Taxi drivers to raise standards after Bharatt’s death

File photo: Arima taxi driver Celestino Charles speaks about the safety of his passengers on the Arima taxi stand at Henry Street, Port of Spain.  - Ayanna Kinsale
File photo: Arima taxi driver Celestino Charles speaks about the safety of his passengers on the Arima taxi stand at Henry Street, Port of Spain. - Ayanna Kinsale

ANDREA Bharatt’s abduction and murder have led taxi drivers to raise their profession to a higher standard, starting with what they wear.

Under pressure from the travelling public since Bharatt’s abduction in a private car with a false H number plate, bona-fide taxi drivers are looking for some kind of uniformity to identify themselves and regain the trust of passengers.

President of the TT Taxi Drivers Network Adrian Dacosta said the association is looking to Minister of Works and Transport (MOWT) Rohan Sinanan to help with standardisation.

“There are not many rules and regulations regarding taxi drivers," he explained. "What we have are archaic. All it says is that drivers have to be 'properly attired.'

“We have made recommendations to the MOWT to specify what the law as it relates to taxi drivers being 'properly attired”' means, so we can have an idea of how a driver should dress. If it comes to a situation where there is a dress code, we would appreciate that. We want to step up our industry and bring our profession to a certain standard,” Acosta said on Sunday.

Calls to Sinanan were not answered.

Some associations are now advocating for their members to wear colour-coded shirts on different days, carrying the logos of their individual associations, as a means of easy identification.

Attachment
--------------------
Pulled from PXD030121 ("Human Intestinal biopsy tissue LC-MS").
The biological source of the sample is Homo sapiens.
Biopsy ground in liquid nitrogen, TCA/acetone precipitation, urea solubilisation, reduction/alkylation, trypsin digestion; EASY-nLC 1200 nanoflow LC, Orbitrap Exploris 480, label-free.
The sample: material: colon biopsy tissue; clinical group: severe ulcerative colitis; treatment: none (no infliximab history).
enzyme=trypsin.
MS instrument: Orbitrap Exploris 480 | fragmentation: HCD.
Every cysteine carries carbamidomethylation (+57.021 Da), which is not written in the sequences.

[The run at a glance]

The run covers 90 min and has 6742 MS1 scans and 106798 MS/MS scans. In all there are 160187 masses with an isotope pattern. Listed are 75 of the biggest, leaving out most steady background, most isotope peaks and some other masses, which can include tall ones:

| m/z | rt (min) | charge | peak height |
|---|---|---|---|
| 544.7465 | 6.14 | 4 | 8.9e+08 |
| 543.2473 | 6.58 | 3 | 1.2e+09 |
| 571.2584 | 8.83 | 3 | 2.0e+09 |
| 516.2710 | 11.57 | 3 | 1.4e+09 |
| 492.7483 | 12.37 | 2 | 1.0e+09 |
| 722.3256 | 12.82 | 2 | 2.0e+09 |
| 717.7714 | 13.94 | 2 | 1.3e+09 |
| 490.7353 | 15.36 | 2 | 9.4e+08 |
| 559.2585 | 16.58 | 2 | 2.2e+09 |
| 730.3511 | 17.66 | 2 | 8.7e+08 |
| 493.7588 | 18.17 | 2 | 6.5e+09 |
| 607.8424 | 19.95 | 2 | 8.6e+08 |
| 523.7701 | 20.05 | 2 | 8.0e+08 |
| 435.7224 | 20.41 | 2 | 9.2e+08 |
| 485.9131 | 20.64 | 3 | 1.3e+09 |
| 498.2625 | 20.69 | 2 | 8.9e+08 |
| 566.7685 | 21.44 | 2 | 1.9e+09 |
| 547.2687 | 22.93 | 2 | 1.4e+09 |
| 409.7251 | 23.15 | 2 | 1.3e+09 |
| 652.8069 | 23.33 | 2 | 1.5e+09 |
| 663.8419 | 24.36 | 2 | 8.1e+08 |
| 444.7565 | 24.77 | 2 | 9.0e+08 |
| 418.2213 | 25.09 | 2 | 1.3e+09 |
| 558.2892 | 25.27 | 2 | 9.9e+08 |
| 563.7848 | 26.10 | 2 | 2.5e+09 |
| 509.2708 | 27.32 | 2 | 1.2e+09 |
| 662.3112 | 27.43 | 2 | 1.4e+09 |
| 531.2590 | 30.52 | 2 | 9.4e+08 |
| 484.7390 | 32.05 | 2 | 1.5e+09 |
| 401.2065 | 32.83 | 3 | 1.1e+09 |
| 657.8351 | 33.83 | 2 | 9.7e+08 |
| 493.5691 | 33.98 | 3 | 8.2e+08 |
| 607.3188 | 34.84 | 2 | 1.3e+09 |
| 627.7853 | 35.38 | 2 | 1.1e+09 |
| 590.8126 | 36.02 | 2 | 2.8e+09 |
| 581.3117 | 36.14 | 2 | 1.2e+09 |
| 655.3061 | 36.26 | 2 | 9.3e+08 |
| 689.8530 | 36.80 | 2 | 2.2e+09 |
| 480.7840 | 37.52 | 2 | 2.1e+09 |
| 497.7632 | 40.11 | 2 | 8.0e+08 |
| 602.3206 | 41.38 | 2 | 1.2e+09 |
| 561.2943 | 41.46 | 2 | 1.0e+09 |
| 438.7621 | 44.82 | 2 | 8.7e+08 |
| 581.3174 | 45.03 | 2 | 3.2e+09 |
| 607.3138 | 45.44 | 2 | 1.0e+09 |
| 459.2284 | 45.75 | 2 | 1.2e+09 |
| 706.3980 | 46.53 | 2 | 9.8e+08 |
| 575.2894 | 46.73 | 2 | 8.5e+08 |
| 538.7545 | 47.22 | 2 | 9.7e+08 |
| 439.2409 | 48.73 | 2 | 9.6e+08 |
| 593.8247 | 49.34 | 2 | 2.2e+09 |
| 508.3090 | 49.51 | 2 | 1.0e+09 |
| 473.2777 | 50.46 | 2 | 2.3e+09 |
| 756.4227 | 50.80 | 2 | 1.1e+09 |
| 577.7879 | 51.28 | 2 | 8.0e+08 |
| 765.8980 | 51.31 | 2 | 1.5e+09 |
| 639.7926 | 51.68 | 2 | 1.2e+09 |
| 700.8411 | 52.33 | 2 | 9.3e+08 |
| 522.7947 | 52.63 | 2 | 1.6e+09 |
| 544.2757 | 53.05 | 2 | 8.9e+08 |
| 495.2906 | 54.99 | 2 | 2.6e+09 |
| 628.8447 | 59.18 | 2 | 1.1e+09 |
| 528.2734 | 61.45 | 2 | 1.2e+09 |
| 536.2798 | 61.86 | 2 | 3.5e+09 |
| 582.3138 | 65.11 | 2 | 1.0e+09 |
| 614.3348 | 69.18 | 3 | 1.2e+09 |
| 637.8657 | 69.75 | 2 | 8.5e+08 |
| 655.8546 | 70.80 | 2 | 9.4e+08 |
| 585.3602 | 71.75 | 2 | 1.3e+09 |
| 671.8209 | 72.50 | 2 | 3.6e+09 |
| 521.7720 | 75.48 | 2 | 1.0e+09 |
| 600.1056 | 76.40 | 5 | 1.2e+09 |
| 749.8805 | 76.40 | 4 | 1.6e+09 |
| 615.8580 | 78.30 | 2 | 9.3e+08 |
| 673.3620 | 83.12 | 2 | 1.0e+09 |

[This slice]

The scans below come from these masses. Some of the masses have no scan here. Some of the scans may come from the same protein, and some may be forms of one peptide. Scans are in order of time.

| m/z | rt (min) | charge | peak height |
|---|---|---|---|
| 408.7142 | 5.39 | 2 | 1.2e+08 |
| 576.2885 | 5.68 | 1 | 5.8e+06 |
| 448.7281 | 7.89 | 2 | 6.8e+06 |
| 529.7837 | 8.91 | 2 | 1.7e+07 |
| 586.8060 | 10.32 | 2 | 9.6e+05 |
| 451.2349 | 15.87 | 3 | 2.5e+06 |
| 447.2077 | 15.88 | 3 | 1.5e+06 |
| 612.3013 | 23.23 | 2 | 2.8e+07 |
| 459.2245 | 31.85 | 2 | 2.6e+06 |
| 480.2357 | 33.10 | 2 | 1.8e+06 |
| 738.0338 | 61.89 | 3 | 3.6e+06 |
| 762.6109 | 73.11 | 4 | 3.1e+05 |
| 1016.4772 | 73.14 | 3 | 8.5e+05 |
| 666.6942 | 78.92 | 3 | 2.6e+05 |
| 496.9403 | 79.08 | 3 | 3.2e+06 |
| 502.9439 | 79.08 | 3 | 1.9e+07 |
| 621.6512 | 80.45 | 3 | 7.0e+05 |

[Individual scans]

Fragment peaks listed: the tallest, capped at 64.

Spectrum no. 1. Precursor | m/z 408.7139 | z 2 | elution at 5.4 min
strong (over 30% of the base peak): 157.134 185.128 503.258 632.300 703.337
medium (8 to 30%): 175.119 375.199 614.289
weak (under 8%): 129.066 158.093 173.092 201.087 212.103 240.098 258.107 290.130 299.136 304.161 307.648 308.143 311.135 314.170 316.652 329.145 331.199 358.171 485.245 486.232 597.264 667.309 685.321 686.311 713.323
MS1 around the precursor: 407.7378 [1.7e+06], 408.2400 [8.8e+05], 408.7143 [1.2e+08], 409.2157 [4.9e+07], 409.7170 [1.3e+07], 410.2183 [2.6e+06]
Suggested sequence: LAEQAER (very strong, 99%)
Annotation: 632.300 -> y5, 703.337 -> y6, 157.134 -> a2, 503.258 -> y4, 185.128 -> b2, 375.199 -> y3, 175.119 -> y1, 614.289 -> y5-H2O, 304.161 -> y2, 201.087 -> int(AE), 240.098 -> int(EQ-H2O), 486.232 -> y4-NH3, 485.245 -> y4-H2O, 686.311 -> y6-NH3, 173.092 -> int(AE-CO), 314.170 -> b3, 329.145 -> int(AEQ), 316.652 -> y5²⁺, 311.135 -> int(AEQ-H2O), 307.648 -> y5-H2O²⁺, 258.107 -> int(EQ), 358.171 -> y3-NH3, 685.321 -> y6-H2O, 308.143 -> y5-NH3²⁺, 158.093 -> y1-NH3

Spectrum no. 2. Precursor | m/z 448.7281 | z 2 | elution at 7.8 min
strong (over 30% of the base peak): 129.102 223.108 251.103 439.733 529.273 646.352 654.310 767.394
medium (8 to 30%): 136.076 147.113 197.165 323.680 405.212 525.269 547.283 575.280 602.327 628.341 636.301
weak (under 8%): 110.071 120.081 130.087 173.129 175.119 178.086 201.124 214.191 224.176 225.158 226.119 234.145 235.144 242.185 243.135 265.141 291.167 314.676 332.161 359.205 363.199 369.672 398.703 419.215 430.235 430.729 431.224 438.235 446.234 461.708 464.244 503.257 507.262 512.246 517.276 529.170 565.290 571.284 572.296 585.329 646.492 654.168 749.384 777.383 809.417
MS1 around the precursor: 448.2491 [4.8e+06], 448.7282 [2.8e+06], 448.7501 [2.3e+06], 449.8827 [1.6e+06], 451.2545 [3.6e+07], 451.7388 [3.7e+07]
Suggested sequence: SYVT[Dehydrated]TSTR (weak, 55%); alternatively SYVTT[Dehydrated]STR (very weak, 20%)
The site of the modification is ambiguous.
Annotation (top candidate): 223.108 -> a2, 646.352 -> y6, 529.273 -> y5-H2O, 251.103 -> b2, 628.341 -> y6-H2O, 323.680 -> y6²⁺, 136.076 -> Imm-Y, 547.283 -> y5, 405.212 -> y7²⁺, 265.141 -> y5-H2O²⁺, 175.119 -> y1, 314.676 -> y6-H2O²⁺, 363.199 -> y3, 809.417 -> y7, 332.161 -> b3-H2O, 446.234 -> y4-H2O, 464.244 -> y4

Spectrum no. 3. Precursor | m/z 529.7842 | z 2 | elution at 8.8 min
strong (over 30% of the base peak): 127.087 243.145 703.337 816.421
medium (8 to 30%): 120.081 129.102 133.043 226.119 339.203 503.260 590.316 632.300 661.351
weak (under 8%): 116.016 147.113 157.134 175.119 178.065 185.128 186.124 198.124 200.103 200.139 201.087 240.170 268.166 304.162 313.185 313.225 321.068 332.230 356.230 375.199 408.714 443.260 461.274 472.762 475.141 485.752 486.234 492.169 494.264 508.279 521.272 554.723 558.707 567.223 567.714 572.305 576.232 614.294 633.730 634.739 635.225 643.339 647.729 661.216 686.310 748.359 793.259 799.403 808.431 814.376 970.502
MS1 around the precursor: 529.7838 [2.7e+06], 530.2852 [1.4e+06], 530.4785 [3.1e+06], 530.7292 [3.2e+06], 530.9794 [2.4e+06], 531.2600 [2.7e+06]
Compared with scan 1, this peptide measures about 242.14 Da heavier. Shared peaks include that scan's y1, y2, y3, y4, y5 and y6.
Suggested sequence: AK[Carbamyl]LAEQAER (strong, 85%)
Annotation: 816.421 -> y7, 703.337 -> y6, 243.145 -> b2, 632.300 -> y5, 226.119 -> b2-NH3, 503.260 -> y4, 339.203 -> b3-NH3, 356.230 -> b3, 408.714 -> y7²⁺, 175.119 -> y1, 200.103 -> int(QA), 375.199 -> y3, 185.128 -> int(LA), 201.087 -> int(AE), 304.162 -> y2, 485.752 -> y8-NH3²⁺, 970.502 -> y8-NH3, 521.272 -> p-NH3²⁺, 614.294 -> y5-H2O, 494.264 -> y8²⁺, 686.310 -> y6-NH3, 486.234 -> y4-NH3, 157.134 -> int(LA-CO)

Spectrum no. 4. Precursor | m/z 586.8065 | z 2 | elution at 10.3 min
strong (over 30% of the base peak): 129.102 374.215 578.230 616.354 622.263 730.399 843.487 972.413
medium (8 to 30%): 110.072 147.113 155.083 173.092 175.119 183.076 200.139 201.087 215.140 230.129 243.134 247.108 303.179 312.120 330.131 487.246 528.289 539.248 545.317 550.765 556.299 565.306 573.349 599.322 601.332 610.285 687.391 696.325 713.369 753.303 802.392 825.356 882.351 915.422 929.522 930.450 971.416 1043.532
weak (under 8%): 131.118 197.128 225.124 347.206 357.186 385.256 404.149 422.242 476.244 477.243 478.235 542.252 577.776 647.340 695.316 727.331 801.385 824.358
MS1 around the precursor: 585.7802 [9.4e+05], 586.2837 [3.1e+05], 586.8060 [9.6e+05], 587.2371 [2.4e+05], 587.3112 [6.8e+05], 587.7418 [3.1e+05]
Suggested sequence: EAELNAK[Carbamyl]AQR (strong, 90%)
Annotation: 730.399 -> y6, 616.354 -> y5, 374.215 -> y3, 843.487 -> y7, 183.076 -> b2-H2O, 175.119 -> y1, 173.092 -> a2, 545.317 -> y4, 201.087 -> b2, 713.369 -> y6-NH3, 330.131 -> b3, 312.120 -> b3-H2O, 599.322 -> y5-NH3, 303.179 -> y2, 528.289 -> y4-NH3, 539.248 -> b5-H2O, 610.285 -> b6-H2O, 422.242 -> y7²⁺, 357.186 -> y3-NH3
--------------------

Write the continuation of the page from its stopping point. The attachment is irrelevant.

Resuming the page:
One is the Princes Town Taxi Drivers Association.

President of the Point Fortin Taxi Drivers Association John David said his association introduced colour-coded shirts many years ago. But he said though some drivers wear them, but others refuse because they have to buy them.

Because of the events of the past weeks, David said he is trying to get his members to obey the dress code.

Acosta also admitted this association introduced colour-coded shirts about five years ago.

“We have lapsed on it. But we are going to back to that over the next two weeks. We are going to have to reinforce it or recommend to those who don’t have to get on board.”

He recalled initially there used to be a uniform of black pants and a white shirtjac.

“That phase out, and drivers now wearing what they want.”

He said the 40 associations represented by the network are to meet in Claxton Bay later this month to discuss this and other issues affecting taxi drivers.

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